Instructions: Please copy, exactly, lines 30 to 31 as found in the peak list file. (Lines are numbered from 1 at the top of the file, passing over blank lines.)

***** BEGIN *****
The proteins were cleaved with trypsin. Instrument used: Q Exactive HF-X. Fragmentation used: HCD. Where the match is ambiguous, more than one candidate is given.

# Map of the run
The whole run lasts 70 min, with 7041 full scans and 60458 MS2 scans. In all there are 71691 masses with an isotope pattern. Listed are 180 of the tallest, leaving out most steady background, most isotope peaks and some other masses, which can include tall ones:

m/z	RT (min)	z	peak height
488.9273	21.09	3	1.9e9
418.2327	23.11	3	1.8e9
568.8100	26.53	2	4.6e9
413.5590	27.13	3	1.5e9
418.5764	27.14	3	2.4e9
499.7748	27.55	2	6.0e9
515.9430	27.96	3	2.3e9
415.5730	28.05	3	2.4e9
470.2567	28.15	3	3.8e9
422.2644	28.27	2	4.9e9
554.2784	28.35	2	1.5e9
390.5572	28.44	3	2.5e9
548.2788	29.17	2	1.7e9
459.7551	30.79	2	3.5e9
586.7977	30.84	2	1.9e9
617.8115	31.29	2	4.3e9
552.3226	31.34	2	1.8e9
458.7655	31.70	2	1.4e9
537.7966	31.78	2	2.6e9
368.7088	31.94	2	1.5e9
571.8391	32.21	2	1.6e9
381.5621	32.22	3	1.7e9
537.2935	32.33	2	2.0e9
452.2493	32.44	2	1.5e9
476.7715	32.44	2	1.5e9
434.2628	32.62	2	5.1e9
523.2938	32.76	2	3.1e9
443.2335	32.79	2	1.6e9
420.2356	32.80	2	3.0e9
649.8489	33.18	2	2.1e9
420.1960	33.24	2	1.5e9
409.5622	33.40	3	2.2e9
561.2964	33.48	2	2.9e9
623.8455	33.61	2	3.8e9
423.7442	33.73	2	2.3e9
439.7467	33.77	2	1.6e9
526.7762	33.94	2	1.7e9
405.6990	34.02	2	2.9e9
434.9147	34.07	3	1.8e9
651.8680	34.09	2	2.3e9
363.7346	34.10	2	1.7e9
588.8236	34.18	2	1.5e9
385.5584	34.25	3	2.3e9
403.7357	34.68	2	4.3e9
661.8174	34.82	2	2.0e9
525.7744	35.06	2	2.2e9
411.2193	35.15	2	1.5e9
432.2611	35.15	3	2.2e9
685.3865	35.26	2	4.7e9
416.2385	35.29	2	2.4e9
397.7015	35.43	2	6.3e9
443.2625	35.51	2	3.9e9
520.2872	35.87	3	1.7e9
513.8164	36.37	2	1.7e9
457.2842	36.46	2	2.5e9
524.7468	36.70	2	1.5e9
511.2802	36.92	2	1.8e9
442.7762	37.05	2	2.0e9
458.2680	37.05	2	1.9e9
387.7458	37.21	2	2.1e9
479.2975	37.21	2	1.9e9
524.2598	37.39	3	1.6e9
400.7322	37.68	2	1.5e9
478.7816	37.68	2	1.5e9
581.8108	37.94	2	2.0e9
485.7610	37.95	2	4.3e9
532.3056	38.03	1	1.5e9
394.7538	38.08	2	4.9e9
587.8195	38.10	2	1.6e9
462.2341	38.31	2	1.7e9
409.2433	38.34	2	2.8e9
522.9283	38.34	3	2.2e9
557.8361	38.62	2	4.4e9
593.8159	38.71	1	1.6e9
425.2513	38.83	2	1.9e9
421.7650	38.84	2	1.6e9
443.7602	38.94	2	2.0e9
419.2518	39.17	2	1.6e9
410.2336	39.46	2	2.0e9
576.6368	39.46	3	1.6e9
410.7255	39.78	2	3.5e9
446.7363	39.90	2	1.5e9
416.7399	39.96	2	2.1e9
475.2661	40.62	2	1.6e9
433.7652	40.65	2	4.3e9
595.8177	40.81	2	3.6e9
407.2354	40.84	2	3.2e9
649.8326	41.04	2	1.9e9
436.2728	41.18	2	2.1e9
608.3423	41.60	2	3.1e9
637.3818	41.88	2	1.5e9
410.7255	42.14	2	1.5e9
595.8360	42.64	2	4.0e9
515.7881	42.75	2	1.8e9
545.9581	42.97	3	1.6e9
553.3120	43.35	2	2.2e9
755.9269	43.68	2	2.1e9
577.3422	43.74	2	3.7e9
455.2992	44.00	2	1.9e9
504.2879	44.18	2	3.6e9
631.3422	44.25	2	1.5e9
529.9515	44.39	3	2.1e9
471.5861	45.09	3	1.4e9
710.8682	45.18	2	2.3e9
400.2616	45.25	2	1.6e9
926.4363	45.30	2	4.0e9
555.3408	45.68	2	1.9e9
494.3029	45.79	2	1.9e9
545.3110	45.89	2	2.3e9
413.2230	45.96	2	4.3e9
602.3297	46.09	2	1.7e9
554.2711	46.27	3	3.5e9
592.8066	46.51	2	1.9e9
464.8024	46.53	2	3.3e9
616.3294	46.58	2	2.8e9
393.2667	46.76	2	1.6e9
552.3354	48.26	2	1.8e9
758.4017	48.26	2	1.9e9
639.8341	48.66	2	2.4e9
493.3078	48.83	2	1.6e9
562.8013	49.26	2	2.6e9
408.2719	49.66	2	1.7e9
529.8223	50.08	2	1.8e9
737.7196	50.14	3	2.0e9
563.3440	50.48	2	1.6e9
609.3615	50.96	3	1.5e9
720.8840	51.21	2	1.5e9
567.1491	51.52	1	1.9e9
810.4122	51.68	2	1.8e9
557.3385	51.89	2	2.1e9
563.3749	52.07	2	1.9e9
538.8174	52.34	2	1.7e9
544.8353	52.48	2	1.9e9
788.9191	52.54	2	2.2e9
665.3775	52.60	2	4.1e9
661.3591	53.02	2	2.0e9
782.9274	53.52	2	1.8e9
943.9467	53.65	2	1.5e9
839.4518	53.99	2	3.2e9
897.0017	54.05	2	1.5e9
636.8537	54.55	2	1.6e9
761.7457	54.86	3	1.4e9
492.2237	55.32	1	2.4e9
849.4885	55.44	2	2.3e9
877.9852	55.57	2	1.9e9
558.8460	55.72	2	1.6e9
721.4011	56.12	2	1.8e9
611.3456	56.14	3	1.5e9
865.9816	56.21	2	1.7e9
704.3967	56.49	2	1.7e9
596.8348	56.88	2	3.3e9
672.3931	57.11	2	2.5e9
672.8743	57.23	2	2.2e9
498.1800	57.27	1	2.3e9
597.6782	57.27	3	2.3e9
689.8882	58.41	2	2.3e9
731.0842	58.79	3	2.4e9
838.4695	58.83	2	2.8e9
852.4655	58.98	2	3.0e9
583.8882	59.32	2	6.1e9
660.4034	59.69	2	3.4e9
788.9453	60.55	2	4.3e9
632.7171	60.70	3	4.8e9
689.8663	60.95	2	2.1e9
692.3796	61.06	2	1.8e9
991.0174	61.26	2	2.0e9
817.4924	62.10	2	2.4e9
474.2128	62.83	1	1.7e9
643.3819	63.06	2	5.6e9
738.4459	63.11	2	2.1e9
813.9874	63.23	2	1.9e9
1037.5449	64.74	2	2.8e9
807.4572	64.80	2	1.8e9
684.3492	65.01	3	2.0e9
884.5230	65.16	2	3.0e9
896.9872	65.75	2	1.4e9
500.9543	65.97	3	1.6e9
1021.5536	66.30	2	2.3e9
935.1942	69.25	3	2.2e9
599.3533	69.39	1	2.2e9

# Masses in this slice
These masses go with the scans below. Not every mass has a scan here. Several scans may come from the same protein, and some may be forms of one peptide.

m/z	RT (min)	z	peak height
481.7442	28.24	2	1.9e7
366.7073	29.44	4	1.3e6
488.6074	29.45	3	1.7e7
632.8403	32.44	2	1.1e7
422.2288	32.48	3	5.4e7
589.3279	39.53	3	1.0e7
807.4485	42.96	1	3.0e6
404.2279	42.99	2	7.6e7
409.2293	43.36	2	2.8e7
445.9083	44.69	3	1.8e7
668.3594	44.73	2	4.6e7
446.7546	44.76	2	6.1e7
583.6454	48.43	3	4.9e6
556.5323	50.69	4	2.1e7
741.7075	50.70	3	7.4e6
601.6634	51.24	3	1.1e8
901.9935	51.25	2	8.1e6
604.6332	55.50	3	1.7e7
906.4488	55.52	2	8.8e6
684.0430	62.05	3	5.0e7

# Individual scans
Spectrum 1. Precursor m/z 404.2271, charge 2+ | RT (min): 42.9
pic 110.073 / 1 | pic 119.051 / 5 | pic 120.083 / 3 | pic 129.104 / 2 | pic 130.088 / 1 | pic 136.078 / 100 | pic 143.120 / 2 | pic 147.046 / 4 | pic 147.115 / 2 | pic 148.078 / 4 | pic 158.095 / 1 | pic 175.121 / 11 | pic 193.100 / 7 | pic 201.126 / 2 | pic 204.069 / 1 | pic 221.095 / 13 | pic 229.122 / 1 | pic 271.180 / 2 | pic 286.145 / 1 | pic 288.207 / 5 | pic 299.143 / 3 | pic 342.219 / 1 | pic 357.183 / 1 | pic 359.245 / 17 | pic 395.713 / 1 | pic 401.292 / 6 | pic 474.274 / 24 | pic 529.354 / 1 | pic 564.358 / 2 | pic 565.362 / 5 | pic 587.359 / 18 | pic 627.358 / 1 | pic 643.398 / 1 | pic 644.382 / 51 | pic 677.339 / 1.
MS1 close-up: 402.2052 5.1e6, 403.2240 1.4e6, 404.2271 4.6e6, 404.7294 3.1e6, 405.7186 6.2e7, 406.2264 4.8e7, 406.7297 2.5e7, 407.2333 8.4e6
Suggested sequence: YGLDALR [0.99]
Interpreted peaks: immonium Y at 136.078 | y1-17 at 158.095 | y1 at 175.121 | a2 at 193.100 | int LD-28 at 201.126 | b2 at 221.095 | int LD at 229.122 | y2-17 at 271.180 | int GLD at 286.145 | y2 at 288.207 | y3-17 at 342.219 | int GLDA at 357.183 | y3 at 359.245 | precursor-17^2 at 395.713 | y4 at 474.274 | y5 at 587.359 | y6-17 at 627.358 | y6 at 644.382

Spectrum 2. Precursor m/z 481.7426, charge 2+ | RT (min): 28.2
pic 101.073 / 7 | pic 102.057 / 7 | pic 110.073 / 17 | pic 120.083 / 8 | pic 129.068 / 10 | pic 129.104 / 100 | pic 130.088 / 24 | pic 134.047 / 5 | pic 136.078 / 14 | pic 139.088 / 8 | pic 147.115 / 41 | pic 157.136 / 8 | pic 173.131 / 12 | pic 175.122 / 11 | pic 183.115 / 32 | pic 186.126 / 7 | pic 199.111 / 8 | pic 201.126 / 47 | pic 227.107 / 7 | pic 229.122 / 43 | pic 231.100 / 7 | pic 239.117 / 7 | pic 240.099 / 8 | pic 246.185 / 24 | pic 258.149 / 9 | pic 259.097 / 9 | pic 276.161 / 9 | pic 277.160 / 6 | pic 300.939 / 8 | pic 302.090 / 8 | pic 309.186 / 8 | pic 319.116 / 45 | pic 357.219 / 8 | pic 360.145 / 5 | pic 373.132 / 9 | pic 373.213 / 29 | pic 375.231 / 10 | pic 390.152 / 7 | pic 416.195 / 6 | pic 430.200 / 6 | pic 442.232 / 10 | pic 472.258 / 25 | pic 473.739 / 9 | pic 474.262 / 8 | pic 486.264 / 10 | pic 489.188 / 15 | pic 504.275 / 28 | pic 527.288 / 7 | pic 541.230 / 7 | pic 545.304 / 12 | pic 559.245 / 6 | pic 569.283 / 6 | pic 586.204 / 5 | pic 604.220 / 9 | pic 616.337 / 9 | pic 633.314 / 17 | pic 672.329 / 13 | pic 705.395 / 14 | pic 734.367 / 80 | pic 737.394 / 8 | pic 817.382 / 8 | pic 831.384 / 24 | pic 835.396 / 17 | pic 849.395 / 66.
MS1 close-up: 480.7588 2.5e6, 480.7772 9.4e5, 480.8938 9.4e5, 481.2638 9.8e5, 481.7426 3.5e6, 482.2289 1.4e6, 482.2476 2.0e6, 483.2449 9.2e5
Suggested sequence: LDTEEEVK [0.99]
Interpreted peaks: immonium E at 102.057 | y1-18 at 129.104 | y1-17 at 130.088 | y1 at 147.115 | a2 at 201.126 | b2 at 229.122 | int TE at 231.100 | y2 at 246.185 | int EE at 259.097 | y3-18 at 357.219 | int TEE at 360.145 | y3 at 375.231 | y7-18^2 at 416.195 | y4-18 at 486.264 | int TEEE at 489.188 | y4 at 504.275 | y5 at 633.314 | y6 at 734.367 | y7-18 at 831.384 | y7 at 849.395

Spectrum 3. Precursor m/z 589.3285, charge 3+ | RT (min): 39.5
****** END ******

434.2628	32.62	2	5.1e9
523.2938	32.76	2	3.1e9